Seared Duck Breasts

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Seared Duck BreastsHere is a simple, easy-to-assemble meal to make for yourself or for a crowd. Plan on serving a half breast per person if you have a lot of side dishes or a full breast per person for a hungry crowd.
Even chefs have a tendency to undercook duck breasts. I find that duck breast is a little like hangar steak, in that it is not necessarily something you want to eat rare because it gets too chewy. Aim for a nice medium to medium-rare. Nailing this preparation is an easy way to surprise and impress your guests. The technique involves slowly rendering out the fat to get beautifully crispy skin, then finishing the breasts in the oven, though not for too long. It’s better to pull out the breasts early and let them rest for a long time, so the meat takes on that gorgeous ruby hue and remains juicy throughout.

  • Yield: 4 Servings
  • Total Time: 35 Minutes


  • 4 large duck breasts (preferably Muscovy), kept cold
  • 3 teaspoons salt
  • 1 teaspoon freshly ground black pepper
  • 2 tablespoons extra-virgin olive oil
  • 6 tablespoons butter, at room temperature
  • 1 bunch thyme
How to Make It
  1. While the duck is cold, pull off the tenders (the loose flap of meat on the underside of the breast) and reserve for another use. Score the skin on each breast in a ¼-inch crosshatch pattern, cutting only through the skin and avoiding the flesh (see photo). Place the scored breasts on a plate and let them come to room temperature, about 1 hour.
  2. Season each breast with about ½ teaspoon salt and ⅛ teaspoon pepper on the skin side and about half that much salt and pepper on the meat side. The exact amount of seasoning will depend on the size of the breasts, but season aggressively, rubbing in the salt and pepper with your fingers since much of the salt will come off during searing.
  3. Place a baking sheet in the oven and preheat the oven to 400°F. Heat a black steel pan over medium-high heat until hot but not smoking, about 1 minute. Place 2 breasts, skin side down, in the pan. Turn down the heat to medium-low and, using tongs, move the breasts around and press down frequently (keeping the skin side down) to ensure even coloring across the skin until the fat is rendered, 5 to 6 minutes. The heat must be kept medium-low to ensure that the fat renders slowly and completely and that the skin doesn’t burn. If the fat on a duck breast is rendered properly, the skin will be fully crisp.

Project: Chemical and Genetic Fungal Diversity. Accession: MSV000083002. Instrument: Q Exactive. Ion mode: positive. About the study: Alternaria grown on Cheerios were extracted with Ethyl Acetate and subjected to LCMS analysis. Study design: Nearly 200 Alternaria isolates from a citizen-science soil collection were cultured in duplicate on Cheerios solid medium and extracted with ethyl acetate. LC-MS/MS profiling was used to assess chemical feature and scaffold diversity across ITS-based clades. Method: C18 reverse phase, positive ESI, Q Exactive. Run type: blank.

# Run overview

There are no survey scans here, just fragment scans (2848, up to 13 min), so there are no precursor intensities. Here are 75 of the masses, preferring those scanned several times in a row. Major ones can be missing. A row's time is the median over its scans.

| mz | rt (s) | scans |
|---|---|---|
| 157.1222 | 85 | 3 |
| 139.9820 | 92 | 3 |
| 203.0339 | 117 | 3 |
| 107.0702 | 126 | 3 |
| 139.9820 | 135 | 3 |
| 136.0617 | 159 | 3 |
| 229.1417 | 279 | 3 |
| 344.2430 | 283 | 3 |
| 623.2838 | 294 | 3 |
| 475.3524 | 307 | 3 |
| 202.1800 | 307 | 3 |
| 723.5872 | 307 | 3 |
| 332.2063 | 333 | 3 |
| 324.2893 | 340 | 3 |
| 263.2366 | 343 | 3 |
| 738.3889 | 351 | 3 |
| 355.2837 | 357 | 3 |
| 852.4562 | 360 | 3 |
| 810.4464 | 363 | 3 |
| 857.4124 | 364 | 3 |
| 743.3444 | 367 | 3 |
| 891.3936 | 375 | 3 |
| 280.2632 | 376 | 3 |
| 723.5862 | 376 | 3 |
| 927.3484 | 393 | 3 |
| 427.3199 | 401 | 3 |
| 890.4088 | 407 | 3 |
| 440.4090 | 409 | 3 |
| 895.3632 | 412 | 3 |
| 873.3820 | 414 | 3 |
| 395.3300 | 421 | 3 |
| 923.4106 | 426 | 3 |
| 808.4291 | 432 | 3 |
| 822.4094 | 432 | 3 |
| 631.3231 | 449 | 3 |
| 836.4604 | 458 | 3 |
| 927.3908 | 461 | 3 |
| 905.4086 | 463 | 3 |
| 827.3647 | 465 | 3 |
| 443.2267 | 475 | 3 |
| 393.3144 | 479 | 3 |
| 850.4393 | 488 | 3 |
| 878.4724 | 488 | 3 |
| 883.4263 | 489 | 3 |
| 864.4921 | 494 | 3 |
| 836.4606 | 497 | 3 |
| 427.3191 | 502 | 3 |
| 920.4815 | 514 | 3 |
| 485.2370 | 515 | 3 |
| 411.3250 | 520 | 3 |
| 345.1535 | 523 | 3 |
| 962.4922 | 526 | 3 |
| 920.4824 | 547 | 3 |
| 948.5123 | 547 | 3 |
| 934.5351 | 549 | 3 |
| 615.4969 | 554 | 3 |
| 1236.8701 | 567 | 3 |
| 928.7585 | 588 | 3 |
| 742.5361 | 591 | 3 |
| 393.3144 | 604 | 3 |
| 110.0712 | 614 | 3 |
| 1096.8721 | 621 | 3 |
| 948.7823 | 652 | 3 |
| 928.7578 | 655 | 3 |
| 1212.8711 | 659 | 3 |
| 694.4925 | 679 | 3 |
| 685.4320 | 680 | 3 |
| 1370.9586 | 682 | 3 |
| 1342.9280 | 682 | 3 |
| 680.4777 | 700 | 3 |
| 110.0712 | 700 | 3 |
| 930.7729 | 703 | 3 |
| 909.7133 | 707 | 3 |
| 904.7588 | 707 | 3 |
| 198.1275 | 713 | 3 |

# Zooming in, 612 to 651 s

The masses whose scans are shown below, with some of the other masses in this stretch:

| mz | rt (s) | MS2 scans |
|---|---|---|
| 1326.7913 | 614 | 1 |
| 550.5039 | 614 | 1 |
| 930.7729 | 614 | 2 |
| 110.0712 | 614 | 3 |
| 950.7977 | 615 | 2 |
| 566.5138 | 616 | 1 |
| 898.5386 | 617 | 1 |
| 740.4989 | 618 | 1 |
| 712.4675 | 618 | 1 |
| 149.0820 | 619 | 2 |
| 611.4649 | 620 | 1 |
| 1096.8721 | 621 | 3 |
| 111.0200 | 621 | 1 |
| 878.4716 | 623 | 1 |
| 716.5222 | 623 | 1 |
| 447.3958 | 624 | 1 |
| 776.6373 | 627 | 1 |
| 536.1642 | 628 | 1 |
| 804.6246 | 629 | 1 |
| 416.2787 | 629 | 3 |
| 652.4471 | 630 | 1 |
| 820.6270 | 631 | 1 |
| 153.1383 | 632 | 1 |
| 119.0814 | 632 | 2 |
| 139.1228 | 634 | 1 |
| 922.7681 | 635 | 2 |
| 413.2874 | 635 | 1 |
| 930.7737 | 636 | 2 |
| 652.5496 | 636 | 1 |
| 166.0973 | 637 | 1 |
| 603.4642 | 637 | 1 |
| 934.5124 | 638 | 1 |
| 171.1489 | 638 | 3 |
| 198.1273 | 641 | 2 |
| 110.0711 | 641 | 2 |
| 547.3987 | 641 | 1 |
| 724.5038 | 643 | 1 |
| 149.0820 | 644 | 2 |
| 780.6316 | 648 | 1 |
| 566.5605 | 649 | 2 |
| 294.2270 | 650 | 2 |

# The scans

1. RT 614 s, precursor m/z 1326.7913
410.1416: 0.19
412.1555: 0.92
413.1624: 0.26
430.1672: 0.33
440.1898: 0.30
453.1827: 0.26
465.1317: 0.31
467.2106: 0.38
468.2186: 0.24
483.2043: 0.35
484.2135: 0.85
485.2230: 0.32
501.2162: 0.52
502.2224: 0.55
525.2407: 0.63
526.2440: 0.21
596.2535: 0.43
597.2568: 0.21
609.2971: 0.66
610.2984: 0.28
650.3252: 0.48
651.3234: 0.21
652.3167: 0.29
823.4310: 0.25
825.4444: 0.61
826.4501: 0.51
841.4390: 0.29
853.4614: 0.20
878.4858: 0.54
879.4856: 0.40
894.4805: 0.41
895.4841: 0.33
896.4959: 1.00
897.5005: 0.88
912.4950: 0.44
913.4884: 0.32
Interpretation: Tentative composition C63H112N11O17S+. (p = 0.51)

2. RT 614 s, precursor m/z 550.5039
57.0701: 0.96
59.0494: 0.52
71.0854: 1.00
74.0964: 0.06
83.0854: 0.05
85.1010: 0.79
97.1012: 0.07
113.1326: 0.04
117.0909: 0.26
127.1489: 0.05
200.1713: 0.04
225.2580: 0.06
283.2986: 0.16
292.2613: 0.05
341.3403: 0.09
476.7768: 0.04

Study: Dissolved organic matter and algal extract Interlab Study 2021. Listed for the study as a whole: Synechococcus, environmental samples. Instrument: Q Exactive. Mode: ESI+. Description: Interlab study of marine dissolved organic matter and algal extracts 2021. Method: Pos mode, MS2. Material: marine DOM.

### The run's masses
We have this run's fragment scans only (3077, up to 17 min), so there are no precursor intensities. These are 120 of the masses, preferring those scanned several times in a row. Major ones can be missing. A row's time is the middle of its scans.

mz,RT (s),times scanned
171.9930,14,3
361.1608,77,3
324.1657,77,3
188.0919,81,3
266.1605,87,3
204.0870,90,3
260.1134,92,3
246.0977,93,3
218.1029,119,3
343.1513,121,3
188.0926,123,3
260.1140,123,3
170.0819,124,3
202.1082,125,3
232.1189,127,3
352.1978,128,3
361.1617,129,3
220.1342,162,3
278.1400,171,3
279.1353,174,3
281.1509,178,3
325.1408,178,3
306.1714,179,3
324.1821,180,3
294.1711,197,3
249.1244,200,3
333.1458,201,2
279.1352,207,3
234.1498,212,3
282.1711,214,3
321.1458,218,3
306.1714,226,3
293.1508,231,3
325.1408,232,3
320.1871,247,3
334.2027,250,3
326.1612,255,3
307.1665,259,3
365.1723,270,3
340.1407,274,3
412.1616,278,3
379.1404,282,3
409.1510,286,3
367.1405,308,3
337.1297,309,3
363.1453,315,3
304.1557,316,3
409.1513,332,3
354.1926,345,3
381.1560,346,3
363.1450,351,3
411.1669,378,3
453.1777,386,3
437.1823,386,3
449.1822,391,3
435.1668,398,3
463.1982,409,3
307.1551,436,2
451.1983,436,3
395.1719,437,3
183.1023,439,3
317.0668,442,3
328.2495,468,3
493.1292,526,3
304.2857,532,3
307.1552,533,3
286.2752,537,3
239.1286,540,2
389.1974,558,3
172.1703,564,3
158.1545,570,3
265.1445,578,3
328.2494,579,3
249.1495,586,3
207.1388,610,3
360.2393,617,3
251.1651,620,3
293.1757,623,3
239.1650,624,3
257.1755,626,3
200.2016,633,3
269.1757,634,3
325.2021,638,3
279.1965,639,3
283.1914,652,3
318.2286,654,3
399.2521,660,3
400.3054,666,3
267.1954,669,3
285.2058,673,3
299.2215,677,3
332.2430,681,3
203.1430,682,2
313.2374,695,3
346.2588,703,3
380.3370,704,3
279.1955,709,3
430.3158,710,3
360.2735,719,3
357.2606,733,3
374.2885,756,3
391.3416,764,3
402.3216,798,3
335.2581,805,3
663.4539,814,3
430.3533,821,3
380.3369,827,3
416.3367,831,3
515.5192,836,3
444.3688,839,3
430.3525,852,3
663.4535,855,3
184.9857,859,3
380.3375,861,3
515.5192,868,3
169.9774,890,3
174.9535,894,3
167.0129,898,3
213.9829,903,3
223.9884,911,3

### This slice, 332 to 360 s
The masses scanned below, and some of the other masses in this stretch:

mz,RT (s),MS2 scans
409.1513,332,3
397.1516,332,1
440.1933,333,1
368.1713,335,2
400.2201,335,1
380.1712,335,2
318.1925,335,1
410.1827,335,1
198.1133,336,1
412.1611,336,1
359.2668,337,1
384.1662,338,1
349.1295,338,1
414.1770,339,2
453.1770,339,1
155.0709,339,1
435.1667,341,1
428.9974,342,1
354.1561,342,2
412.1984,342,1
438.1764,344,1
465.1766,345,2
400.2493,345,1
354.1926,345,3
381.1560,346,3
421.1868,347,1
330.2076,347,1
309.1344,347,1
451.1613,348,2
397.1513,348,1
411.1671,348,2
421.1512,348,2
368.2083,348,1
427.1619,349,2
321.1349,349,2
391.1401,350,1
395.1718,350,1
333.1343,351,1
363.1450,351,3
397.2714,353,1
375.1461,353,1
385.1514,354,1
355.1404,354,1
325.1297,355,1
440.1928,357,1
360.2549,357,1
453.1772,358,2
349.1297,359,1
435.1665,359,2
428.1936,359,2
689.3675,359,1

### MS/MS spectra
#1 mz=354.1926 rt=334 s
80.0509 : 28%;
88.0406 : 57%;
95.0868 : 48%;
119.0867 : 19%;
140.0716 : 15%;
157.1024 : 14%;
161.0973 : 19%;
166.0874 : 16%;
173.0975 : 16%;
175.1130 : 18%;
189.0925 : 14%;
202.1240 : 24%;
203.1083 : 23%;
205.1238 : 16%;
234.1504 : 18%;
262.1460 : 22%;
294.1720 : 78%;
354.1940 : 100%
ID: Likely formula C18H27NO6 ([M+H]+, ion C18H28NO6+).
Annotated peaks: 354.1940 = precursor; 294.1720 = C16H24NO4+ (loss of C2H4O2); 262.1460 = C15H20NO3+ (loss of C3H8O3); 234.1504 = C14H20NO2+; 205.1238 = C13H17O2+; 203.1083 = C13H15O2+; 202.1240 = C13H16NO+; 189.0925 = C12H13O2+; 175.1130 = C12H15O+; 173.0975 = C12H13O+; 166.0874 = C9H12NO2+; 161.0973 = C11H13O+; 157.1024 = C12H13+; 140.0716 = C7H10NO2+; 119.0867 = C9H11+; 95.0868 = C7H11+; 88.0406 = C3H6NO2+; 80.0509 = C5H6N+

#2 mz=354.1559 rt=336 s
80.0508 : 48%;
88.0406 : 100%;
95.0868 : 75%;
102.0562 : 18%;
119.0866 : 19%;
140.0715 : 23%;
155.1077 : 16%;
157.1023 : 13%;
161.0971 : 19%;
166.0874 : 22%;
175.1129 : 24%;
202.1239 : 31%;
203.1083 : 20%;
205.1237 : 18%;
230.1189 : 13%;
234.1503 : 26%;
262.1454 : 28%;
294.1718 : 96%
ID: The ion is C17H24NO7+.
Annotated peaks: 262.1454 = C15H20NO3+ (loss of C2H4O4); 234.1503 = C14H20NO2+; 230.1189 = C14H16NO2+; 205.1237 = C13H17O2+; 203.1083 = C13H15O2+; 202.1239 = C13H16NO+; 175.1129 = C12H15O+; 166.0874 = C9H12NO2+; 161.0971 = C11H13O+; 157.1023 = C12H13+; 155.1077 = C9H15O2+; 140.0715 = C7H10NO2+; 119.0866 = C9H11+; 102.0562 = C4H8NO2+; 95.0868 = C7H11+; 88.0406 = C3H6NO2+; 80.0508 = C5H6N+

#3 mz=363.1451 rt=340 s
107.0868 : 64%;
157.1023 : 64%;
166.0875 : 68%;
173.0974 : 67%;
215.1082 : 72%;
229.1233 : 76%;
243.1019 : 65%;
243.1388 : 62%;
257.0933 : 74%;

4. Transfer the breasts to a plate, discard the fat in the pan, and repeat with the remaining 2 breasts. Once all of the breasts are on the plate, wipe out the pan. To finish cooking the duck, heat 1 tablespoon of the oil in the same pan over high heat until rippling but not smoking. Add 2 breasts, skin side down as before, and sear for 15 seconds, then flip the breasts onto the meat side.
  5. Immediately place 3 tablespoons of the butter and about one-third of the thyme sprigs in the pan and, as the butter melts, repeatedly spoon it over the breasts to baste the meat. Transfer the breasts and thyme to a baking sheet. Pour the butter and juices over the meat. Repeat with the remaining 1 tablespoon oil, 2 breasts, and 3 tablespoons butter and with another one-third of the thyme sprigs.
  6. Carefully remove the hot baking sheet from the oven, place the 4 breasts skin side up on it, and pour over the butter and juices. Return the baking sheet to the oven and roast until the thickest part of the breast reaches an internal temperature of 107°F to 110°F, 3 to 5 minutes. Keep a close eye on each breast and remove each one as soon as it reaches temperature; the timing may vary depending on the size. To test for doneness without a thermometer, flip a breast meat side up. Firmly press the thickest part of the breast with your index and middle fingers; the meat should bounce back ever so slightly. If it’s hard, the breast is overcooked; if there’s no bounce at all and the meat feels squishy, it’s too rare. Spread the remaining thyme sprigs on a large plate or in a shallow baking dish.
  7. Place the breasts skin side up on top of the thyme and pour over any butter and juices. Tent loosely with aluminum foil and let rest for 15 minutes. Discard the thyme. Slice each breast on the bias (across the grain, with your knife at a 45-degree angle) into ¼-inch pieces.
  8. To serve with arugula dressed with Caramelized Honey–Black Pepper Vinaigrette and Peach Confiture as shown (see photo), arrange the duck slices on individual plates, top each portion with a tablespoon of the confiture, and nestle a small tuft of dressed arugula on the side. Duck is rich and needs to be served with something bright and palate cleansing; the sweet fruit of the peaches plays off the slightly gamey meat beautifully.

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